Buddy, Can You Spare a Pint (of Blood) for Aplastic Anemia?

I donate blood whenever I can. Is it a fun-time activity? Nope.

Let’s face it: Nobody likes to get stuck with a needle. So why do I bother? I donate because other people’s lives may depend upon it.

Over the years, several members of my family have received emergency blood transfusions that were lifesaving. If not for the selflessness of strangers who rolled up their sleeves, there would have been a few holes in my family tree. Whenever a friend or family member is scheduled for surgery, I donate–not that my blood would be used for them, but because I want to pay it forward.

People with conditions such as aplastic anemia are especially dependent on human blood products.

In fact, one woman with aplastic anemia has been encouraging people in her area to donate blood. Blood infusions aren’t just for emergencies. She needs them twice a week.

If you donate through the Red Cross, you’ll get a mini-physical thrown in for free. They will check your blood pressure, cholesterol levels, body temperature, and hemoglobin. You’ll also get a sweet snack or drink before you leave the donation facility.

There are a couple of things you need to bring to your appointment: a photo ID and a list of the medications you take. Make sure you have a healthy meal ahead of time!

Red Cross staff will:

  • Sign you in and review basic eligibility and donation information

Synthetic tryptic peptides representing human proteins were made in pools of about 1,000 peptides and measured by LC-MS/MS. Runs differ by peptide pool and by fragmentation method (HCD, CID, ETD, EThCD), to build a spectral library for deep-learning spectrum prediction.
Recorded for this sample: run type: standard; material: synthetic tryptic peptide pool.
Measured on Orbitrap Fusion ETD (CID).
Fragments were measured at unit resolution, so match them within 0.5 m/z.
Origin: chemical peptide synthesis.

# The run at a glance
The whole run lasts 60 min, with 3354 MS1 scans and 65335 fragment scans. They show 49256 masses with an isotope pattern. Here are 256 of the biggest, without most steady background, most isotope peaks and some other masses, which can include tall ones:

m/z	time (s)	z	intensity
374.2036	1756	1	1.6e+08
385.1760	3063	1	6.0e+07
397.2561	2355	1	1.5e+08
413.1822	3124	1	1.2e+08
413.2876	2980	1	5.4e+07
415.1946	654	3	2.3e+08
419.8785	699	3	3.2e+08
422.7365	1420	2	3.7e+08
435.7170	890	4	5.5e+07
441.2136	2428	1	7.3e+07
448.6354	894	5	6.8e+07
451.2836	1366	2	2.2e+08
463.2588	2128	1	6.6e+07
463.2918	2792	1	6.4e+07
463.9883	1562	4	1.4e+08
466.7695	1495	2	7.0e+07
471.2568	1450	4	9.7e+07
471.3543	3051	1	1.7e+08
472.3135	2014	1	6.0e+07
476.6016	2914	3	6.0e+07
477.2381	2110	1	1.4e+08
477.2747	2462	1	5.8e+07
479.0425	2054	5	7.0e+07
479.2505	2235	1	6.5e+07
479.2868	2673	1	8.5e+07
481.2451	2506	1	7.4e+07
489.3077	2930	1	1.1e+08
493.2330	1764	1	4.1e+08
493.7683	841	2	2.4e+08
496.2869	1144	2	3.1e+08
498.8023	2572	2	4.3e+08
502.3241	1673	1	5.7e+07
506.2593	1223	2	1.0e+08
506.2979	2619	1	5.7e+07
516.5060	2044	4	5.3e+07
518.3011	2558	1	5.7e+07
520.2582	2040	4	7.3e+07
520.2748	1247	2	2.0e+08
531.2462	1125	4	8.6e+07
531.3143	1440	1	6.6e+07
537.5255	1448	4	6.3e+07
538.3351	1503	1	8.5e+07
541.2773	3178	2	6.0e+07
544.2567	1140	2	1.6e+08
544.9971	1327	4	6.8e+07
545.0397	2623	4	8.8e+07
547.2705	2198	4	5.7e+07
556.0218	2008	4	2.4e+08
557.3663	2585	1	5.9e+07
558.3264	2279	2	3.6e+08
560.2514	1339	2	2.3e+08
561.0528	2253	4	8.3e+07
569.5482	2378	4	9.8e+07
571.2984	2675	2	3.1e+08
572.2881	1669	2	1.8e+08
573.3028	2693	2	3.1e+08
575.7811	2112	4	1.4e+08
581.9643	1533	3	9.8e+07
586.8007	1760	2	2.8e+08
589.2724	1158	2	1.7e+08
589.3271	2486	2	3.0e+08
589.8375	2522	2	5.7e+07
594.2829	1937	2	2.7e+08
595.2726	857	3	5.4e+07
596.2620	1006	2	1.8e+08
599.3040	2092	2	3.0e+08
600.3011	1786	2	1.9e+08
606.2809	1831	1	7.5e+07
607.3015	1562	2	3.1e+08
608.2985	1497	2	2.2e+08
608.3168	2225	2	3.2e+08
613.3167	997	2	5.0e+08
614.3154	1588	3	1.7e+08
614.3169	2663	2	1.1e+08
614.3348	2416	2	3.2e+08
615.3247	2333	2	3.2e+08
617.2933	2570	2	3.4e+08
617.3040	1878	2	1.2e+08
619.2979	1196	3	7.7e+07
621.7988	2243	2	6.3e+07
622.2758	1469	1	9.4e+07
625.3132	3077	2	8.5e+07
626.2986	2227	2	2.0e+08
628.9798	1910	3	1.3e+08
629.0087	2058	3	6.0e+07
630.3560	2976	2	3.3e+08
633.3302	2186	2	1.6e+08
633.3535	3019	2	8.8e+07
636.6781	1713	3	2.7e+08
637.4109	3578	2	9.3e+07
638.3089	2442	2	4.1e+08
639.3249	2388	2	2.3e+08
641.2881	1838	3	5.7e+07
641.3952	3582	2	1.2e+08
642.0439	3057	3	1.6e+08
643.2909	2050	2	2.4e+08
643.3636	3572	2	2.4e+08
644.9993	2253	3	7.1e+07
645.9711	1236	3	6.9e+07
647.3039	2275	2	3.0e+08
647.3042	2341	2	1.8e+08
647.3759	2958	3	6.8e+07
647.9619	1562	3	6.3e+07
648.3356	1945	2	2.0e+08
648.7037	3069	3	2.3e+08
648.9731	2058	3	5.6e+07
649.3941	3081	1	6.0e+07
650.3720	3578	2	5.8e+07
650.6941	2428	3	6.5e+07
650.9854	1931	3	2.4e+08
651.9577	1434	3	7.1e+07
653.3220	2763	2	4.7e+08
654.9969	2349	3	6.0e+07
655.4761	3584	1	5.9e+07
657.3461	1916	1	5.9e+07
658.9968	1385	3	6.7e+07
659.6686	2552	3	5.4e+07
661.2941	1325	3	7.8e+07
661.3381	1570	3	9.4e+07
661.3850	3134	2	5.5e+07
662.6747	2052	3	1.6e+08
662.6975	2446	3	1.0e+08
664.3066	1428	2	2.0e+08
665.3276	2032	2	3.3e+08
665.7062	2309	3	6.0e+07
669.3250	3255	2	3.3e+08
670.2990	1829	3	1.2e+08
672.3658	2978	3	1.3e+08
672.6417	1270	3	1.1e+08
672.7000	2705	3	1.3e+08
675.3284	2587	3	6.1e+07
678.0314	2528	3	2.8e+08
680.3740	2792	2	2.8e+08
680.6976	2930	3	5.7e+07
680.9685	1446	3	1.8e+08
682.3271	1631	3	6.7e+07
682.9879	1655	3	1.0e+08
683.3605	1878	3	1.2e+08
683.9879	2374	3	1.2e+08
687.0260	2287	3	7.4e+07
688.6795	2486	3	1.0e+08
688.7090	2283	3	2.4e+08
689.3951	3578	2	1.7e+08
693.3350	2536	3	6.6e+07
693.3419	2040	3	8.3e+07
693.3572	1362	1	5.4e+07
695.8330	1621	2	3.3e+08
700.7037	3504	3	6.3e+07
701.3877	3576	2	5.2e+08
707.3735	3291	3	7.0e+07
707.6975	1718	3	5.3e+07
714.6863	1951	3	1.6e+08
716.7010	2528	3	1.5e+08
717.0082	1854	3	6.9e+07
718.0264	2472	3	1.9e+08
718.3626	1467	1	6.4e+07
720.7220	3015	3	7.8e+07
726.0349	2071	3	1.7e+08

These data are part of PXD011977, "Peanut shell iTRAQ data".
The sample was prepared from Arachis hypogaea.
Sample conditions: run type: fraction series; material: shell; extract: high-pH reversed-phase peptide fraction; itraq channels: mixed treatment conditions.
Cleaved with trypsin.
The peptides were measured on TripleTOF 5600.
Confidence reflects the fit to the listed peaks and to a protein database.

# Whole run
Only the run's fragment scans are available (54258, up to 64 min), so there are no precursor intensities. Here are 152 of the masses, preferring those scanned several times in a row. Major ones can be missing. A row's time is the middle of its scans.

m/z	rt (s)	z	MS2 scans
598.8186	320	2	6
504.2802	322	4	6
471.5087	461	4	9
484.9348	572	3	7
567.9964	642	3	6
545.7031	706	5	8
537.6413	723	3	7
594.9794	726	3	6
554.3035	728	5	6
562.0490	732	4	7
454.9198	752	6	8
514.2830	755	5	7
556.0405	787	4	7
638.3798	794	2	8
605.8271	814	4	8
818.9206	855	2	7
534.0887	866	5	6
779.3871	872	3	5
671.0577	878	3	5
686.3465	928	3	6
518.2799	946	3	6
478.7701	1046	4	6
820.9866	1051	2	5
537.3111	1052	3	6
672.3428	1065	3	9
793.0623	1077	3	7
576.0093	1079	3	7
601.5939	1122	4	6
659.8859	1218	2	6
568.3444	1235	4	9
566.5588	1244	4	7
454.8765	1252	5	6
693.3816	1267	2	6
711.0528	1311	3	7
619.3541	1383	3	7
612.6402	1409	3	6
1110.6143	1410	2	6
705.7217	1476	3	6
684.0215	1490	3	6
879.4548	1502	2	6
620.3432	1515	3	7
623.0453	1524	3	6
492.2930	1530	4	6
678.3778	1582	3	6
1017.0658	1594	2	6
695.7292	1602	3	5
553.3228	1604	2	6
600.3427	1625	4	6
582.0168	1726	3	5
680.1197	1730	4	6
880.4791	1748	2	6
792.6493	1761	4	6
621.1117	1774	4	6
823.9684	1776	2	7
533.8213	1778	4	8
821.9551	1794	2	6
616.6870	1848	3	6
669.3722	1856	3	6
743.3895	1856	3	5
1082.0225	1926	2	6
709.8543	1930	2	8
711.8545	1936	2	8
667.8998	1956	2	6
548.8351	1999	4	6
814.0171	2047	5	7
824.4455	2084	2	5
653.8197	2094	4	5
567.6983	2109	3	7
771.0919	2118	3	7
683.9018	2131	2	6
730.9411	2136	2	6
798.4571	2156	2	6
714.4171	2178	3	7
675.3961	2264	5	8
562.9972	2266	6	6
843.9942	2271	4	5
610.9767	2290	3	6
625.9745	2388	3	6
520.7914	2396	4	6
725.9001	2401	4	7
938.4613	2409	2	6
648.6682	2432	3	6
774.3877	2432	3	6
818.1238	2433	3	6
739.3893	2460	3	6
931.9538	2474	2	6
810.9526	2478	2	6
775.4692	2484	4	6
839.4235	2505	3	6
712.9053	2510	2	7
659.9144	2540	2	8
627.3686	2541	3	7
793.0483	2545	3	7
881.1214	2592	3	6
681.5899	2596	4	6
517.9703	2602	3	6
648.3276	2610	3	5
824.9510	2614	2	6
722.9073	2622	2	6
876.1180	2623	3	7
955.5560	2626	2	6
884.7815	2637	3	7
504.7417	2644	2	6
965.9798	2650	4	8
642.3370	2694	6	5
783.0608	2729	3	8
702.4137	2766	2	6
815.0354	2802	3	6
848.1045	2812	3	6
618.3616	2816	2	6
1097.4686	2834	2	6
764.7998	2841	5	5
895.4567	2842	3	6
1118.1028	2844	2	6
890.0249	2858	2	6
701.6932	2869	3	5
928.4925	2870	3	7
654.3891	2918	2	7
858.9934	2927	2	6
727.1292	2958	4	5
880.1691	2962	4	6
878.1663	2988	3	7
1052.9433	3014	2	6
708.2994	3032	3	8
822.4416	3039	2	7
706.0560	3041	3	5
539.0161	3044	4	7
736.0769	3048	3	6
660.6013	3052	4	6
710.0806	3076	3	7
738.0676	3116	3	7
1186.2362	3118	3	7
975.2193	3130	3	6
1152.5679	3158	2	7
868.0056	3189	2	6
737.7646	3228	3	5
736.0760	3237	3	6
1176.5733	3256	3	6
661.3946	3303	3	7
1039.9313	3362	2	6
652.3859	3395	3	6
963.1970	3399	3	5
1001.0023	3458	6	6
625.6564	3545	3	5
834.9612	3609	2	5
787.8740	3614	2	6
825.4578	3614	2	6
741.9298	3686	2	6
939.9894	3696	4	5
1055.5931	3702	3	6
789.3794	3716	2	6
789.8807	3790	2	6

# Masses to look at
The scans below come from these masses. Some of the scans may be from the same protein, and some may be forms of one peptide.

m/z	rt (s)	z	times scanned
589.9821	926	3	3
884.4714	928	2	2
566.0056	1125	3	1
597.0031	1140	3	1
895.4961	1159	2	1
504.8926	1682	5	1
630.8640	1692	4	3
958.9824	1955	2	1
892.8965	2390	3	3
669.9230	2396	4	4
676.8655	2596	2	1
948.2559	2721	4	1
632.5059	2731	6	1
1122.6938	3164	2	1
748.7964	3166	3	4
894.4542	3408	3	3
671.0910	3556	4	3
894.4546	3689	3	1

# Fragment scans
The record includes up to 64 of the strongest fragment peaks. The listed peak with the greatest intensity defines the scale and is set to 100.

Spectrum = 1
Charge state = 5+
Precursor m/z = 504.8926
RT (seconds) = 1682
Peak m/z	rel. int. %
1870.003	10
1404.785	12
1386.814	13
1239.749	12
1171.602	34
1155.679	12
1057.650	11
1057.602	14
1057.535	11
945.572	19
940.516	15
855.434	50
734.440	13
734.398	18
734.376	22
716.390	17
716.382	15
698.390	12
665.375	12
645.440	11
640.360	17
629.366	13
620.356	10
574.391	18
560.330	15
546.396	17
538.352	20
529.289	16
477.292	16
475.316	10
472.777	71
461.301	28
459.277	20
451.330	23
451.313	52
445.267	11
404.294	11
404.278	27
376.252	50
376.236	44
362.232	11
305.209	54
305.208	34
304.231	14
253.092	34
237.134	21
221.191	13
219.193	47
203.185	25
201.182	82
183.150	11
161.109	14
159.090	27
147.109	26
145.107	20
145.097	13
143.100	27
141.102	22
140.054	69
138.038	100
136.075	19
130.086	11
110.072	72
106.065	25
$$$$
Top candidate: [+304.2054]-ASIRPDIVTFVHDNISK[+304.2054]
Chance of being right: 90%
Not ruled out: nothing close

• Provide you with information about donating blood
  • View your photo ID
  • Ask you a few questions during a private, confidential interview about your health history
  • Ask you about the places to which you’ve traveled

Once you’ve been cleared for donating, the process takes about 8 to 10 minutes. Red Cross staff and volunteers will be available to answer any questions you may have. If you are donating platelets, red blood cells, or plasma, the process can take up to two hours.

Even if you cannot donate your own blood, you can help organize a blood drive through the Red Cross. Places like VFW halls, churches, and corporations are usually more than happy to help. If that sounds like something you’d like to do, contact the

If that sounds like something you’d like to do, contact the Red Cross. To find the local Red Cross chapter closest to where you live, click here.

Erica Zahn

Erica Zahn

Erica Zahn is passionate about raising awareness of rare diseases and disorders and helping people connect with the resources that may ease their journey. Erica has been a caregiver, and is a patient, herself, so she completely relates to the rare disease community--on a deeply personal level.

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